What are the different types of Orthopedic Manual Physical Therapists?

What are the types of orthopedic manual physical therapists? While most Doctors of Physical Therapy learn the foundational skills in basic orthopedic manual physical therapy techniques, orthopedic manual physical therapists typically fall into two categories: certified orthopedic manual physical therapists and Fellows of the American Academy of Orthopaedic Manual Physical Therapists.

To become a certified orthopedic manual physical therapist, most courses require a series of weekend labs spent learning and practicing techniques before passing a supervised test on the performance of these techniques.

To become a Fellow of the American Academy of Orthopedic Manual Physical Therapists (AAOMPT), a physical therapist must complete 2-3 years of full-time coursework after completing the 7 yrs of a Doctor of Physical Therapy program. Fellowship training includes achieving expertise performing advanced hands-on techniques, synthesis of current research, and demonstration of a scientific, evidence-based approach to patient management. Fellows are the leaders of the physical therapy profession in clinical practice and clinical research and are considered clinician scientists due to the extensive educational requirements of the Fellowship Program.

Should I find a Fellowship-trained Physical Therapist?

Yes, finding a Fellowship-trained physical therapist will likely lead to a more accurate diagnosis and better treatment outcomes. You can find a fellow here.

A study by Rodeghero et al noted that physical therapists trained in a Fellowship Program had demonstrated greater changes in patient function, efficiency of treatment, and patient outcomes than physical therapists not trained in a Fellowship Program.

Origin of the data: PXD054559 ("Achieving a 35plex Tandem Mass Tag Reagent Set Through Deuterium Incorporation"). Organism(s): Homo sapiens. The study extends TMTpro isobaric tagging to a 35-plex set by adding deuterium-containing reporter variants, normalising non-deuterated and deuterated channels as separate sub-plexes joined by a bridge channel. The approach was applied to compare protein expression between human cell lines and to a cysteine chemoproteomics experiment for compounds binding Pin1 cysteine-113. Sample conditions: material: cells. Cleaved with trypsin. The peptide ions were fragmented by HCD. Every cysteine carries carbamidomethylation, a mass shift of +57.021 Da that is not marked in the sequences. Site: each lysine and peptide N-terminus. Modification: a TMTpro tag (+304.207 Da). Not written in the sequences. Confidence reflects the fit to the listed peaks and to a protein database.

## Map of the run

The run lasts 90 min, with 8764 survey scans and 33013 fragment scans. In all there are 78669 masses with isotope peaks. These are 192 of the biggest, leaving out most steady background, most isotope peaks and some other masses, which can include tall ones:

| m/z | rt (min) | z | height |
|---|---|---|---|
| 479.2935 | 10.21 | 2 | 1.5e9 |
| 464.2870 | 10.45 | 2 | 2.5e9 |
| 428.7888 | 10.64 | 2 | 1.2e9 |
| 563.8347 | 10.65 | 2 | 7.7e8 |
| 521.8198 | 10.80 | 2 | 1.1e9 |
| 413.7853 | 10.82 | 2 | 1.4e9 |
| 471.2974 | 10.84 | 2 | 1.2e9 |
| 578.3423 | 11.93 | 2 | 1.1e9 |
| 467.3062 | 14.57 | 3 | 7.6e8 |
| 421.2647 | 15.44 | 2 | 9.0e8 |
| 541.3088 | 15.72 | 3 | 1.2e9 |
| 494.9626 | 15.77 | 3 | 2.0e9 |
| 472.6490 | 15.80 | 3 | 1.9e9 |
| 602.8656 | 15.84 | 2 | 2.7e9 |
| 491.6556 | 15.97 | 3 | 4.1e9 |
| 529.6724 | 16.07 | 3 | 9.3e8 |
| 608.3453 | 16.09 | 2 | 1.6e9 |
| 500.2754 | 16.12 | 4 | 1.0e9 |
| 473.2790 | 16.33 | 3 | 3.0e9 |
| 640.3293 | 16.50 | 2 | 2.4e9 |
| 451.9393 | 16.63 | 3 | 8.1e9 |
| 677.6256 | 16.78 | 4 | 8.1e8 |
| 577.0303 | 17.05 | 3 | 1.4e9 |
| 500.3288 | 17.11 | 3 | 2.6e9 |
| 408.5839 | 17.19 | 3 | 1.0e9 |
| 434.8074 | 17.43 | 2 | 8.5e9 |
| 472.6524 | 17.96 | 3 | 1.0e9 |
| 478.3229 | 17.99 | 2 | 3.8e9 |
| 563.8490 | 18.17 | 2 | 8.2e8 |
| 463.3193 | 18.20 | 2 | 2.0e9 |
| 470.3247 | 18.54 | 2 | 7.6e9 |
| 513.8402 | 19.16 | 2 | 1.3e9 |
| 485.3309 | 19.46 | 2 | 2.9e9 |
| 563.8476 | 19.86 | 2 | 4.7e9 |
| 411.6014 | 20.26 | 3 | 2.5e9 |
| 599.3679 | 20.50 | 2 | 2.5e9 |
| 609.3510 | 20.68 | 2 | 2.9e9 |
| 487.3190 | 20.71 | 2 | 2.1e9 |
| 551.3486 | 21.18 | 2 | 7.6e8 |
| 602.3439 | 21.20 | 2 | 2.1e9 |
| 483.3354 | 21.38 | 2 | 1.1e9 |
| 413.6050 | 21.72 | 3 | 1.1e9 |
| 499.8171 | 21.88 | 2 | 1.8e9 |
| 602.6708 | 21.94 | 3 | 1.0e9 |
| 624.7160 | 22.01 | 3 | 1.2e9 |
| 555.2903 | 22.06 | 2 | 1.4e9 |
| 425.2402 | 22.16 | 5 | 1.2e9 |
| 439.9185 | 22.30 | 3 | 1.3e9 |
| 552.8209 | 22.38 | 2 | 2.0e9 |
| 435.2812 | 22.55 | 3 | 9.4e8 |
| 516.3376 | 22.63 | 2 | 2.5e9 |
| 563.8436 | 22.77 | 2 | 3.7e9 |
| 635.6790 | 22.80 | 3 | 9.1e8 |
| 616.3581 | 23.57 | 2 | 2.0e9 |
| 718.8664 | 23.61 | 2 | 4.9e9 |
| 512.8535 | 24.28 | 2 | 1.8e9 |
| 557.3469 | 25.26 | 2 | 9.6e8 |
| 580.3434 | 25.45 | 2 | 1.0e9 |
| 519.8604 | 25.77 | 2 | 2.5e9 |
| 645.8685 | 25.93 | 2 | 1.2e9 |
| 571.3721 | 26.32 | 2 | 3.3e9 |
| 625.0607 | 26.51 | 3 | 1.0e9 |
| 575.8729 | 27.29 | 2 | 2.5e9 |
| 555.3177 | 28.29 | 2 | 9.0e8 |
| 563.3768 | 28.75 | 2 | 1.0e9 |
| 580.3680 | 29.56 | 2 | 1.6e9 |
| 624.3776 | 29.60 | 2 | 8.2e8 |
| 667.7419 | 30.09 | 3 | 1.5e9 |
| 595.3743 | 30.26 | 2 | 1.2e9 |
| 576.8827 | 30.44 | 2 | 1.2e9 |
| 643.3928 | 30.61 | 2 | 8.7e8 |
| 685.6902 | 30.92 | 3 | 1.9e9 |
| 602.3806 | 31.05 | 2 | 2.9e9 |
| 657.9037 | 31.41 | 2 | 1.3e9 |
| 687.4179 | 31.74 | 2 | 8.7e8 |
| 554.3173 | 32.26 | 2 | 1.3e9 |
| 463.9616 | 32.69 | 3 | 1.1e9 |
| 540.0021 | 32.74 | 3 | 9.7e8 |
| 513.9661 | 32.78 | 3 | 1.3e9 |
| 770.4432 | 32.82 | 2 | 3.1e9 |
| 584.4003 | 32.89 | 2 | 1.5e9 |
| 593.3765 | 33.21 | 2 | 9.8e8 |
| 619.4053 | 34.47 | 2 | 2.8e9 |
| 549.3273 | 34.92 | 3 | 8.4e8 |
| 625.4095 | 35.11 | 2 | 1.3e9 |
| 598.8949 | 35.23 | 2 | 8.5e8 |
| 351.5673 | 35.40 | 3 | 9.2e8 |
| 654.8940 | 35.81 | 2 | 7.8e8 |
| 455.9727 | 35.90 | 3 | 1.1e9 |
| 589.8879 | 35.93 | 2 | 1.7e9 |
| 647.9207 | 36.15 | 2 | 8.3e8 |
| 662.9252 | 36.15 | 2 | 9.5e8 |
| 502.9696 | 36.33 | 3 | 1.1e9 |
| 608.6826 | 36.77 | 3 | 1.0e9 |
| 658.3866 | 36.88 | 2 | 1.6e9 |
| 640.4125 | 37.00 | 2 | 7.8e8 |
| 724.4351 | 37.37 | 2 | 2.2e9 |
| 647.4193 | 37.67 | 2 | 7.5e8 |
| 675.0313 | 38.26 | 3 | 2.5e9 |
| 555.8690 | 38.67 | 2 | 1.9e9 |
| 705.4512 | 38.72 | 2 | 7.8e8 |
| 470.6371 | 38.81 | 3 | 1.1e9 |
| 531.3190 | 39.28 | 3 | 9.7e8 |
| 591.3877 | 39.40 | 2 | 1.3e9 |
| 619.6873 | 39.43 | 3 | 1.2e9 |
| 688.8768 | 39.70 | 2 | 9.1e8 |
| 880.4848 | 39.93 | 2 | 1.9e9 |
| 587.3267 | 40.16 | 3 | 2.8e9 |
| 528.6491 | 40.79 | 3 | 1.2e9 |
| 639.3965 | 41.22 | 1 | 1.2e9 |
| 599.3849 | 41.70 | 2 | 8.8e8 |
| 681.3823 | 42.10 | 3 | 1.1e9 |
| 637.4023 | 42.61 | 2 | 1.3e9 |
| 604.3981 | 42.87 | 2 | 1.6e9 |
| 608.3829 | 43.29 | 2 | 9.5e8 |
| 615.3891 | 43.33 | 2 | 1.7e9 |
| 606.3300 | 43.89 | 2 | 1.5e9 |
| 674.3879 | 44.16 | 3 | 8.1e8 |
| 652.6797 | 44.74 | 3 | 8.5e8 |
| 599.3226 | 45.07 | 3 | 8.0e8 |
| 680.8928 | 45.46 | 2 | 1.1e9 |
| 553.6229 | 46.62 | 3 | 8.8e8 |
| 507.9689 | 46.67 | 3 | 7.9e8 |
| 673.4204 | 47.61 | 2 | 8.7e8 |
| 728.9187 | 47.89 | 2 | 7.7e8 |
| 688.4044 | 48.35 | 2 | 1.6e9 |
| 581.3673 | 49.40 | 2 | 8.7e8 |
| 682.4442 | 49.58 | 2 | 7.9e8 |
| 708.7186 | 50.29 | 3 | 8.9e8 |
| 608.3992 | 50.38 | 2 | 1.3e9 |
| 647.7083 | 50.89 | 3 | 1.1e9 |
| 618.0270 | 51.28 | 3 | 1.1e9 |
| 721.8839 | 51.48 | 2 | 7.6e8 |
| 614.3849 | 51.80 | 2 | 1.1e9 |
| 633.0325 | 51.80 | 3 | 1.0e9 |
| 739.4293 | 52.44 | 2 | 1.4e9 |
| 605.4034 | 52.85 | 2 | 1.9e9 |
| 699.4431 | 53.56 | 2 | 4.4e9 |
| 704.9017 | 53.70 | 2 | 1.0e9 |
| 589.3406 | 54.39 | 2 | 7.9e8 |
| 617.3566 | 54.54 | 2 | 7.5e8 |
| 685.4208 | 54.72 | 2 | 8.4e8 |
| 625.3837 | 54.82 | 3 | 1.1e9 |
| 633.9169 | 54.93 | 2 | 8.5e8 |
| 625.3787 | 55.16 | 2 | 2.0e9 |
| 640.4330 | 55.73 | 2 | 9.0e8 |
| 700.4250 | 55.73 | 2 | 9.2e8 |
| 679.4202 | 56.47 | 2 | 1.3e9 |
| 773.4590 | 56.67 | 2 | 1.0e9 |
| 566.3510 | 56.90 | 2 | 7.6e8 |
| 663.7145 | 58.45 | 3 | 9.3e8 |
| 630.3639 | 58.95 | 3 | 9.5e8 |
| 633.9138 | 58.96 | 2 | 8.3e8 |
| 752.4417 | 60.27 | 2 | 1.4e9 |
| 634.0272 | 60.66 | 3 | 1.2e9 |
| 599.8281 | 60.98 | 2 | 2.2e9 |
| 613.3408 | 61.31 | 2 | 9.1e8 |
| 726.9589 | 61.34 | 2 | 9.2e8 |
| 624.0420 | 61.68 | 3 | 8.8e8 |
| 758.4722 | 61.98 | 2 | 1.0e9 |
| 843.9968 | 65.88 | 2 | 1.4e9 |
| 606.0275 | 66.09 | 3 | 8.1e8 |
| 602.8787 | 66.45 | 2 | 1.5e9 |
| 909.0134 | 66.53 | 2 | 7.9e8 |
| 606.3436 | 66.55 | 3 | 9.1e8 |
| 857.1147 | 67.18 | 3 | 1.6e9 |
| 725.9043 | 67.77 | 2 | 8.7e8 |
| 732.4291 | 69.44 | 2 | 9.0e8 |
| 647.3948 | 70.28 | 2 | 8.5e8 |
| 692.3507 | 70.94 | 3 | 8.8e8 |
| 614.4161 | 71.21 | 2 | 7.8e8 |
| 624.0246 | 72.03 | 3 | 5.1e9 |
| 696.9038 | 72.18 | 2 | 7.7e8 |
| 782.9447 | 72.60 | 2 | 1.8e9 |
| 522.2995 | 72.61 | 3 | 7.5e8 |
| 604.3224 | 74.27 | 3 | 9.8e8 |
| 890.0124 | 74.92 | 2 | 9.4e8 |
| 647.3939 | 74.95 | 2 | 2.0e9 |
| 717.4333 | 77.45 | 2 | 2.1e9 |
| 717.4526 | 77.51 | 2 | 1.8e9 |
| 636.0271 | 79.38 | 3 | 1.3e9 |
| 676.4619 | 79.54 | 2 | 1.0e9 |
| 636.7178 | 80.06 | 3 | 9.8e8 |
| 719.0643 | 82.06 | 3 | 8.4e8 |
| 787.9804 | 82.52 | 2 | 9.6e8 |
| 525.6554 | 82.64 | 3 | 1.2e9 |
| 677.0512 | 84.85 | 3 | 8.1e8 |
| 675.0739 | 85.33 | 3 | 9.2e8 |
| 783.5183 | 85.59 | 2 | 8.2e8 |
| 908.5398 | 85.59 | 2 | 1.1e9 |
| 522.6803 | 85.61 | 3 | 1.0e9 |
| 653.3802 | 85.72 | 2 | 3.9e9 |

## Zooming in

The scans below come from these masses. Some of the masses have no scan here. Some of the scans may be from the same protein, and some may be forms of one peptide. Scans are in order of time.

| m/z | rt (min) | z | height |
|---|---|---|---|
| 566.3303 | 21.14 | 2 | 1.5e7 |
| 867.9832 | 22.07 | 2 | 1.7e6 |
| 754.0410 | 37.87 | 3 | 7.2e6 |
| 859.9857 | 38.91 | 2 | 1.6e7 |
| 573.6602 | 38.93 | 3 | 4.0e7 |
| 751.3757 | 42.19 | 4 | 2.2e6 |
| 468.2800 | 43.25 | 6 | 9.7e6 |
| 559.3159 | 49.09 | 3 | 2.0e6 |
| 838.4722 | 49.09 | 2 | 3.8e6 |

Therefore, when you choose a physical therapist with Fellowship training, you are likely to experience better results over fewer visits than you would with a physical therapist without this additional education.

Further Information on Orthopedic Manual Physical Therapy

Click on any of the following links for more information:

Dr. Damon Bescia is a fellowship-trained Doctor of Physical Therapy, board certified in orthopedics and sports physical therapy, who specializes in Orthopedic Manual Physical Therapy and serves Naperville and its surrounding communities by way of his Concierge Practice, providing private one-to-one orthopedic manual physical therapy for his clients. For more information, please visit https://www.napervillemanualphysicaltherapy.com.

Rodeghero, Jason, Ying-Chih Wang, Timothy Flynn, Joshua A. Cleland, Robert S. Wainner, and Julie M. Whitman. "The impact of physical therapy residency or fellowship education on clinical outcomes for patients with musculoskeletal conditions." journal of orthopaedic & sports physical therapy45, no. 2 (2015): 86-96.